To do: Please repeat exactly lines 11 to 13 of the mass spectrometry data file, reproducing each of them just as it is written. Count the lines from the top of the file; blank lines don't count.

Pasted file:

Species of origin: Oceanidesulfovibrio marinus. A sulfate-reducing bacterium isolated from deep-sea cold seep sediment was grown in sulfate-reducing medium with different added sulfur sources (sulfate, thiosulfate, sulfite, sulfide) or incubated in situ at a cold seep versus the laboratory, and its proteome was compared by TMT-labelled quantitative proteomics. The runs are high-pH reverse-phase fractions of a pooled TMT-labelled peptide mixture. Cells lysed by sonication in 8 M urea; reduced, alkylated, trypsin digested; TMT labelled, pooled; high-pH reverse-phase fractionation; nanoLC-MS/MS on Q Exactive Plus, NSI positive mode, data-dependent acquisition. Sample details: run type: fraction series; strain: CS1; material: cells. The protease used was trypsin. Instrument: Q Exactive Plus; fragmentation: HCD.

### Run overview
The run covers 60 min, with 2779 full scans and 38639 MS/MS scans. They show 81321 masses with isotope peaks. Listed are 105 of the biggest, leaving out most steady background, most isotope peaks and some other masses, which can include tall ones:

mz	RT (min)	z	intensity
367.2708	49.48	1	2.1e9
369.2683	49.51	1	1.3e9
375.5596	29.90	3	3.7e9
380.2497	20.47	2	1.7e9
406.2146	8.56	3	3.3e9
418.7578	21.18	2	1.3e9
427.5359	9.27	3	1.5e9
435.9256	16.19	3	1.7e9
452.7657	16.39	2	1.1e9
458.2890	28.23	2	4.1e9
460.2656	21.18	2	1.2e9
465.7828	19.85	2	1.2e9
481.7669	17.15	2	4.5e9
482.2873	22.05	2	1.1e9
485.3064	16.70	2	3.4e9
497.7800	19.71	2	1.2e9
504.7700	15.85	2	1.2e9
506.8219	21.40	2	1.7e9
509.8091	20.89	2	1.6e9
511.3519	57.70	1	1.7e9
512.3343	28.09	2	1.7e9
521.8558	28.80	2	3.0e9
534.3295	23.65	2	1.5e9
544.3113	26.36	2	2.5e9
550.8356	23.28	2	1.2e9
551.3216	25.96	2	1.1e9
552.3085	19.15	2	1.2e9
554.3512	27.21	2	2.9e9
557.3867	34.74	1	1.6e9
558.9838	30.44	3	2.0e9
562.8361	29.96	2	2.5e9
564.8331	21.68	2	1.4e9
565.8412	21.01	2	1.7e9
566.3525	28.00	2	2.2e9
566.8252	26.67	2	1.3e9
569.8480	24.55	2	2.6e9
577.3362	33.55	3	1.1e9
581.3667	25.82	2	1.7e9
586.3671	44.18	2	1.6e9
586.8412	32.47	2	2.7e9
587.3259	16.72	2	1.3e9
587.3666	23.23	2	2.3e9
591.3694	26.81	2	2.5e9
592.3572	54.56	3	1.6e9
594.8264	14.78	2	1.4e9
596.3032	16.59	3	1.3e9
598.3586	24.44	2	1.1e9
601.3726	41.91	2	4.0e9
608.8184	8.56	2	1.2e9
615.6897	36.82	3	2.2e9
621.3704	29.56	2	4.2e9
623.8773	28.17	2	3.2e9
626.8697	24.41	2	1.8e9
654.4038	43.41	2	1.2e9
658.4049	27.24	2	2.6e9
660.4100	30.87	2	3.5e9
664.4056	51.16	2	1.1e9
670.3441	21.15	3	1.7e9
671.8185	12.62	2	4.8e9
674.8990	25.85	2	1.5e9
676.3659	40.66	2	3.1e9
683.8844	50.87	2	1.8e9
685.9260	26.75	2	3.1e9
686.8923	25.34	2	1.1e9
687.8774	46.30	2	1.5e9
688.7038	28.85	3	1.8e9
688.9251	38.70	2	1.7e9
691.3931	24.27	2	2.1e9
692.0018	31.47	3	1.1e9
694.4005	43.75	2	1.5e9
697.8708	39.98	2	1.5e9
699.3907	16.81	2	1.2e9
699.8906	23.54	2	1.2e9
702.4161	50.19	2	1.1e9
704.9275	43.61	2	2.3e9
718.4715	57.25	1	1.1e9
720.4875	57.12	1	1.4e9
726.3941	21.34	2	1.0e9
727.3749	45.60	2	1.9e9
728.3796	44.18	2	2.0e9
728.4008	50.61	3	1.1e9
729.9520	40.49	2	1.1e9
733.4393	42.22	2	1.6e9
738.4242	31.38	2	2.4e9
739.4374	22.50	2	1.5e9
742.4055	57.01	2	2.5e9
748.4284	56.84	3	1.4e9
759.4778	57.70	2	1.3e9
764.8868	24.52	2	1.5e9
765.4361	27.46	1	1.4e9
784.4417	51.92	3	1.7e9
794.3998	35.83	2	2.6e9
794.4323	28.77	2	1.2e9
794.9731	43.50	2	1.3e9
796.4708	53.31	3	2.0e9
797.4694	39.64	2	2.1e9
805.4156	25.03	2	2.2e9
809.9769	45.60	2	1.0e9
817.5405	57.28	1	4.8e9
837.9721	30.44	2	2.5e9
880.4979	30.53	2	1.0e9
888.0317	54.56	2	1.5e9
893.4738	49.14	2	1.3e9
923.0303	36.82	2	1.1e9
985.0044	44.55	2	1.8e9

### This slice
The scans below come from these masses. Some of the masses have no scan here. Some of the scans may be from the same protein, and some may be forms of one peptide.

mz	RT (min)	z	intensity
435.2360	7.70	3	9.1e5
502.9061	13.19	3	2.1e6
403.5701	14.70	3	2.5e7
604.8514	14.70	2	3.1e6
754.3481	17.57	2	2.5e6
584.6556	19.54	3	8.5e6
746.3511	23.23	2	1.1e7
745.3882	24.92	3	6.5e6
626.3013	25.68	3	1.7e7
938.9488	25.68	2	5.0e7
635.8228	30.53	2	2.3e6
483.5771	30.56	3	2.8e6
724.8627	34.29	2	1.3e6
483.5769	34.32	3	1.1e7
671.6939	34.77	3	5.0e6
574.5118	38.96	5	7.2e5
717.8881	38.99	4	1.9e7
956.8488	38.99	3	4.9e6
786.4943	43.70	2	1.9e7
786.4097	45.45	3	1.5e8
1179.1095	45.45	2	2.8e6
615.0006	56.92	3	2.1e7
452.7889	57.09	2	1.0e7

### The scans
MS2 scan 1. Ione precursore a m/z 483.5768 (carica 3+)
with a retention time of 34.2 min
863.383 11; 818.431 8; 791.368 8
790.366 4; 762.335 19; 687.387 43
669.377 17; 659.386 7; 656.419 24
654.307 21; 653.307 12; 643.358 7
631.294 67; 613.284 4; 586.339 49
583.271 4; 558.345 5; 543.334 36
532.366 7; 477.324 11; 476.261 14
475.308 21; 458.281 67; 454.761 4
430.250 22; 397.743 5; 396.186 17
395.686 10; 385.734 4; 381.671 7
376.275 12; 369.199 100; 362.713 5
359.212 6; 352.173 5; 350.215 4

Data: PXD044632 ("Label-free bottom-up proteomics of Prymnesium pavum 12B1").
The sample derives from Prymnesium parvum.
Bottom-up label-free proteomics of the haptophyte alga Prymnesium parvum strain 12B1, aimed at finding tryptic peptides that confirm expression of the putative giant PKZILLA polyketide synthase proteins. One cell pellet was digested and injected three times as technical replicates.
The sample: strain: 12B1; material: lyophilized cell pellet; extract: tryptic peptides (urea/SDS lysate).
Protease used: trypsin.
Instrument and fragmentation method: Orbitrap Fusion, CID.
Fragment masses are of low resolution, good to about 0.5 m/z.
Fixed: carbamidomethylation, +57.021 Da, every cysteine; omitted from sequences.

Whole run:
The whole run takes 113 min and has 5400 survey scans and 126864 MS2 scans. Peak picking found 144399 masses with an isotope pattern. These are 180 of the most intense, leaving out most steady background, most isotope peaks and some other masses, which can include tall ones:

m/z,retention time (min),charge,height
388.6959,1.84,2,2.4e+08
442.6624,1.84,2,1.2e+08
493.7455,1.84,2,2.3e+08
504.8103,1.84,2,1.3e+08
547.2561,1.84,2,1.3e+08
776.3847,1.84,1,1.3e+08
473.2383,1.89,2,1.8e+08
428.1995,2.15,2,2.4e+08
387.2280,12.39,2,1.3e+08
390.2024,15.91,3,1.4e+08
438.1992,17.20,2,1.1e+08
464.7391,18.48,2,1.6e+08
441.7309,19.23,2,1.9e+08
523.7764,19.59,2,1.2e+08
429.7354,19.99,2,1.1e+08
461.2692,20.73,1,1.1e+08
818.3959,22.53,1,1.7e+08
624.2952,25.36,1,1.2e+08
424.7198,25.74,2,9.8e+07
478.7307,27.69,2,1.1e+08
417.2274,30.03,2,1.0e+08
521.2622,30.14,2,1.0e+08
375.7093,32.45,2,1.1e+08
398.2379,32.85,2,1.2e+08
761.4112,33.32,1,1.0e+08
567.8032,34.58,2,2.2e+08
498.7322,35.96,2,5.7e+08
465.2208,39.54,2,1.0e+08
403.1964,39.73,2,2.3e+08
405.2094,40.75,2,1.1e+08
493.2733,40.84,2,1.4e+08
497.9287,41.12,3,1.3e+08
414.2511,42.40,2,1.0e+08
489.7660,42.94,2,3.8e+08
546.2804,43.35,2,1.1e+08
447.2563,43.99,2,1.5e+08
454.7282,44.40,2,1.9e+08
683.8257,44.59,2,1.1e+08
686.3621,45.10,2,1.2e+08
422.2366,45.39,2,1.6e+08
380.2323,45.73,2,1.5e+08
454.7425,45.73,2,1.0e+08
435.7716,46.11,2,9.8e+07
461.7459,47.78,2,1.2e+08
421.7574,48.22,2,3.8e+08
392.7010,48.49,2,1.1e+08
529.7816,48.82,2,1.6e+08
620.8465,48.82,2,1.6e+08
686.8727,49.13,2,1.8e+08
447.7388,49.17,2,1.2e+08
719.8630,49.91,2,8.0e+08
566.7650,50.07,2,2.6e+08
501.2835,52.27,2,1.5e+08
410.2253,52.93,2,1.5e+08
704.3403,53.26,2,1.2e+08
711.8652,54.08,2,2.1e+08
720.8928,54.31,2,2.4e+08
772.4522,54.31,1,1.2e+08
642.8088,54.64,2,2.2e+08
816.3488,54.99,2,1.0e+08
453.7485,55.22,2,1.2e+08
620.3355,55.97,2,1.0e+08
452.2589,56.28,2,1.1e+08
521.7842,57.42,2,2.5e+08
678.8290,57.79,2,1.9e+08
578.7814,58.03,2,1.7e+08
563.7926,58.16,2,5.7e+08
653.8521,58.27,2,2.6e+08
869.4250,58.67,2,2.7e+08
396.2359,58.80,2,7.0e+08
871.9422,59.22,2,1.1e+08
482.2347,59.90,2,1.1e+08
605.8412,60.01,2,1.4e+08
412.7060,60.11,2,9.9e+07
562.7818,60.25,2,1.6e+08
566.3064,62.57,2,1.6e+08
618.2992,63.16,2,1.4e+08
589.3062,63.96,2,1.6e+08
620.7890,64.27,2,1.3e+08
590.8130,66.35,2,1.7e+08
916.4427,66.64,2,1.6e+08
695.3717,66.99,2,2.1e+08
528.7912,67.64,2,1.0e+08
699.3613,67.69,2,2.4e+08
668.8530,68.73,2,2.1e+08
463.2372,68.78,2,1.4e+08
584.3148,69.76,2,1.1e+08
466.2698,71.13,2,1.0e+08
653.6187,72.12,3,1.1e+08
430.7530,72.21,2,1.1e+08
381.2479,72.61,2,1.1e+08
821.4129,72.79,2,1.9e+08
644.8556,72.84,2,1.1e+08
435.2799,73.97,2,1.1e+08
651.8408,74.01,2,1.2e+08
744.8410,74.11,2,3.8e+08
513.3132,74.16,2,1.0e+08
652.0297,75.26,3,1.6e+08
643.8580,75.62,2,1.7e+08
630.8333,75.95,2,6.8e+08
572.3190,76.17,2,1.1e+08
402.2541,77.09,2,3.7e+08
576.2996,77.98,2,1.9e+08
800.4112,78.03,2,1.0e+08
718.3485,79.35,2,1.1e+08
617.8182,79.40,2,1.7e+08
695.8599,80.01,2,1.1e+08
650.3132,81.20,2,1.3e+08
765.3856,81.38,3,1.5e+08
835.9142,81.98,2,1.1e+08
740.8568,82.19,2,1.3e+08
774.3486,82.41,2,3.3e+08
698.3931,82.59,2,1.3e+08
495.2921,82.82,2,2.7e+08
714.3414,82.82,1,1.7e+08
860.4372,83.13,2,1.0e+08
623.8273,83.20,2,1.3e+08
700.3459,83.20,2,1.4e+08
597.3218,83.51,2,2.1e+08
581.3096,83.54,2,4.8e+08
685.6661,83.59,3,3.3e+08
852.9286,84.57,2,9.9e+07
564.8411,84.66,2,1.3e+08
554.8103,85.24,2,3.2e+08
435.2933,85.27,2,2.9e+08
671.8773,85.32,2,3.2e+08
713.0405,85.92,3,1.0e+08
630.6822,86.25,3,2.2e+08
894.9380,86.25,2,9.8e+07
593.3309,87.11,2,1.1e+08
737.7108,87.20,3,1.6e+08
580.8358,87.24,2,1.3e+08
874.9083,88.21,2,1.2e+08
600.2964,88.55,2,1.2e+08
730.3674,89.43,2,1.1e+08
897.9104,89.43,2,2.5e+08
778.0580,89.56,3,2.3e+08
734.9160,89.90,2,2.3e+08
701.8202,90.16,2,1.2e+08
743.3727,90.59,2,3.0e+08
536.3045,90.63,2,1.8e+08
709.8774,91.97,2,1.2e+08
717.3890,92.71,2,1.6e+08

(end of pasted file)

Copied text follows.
427.5359	9.27	3	1.5e9
435.9256	16.19	3	1.7e9
452.7657	16.39	2	1.1e9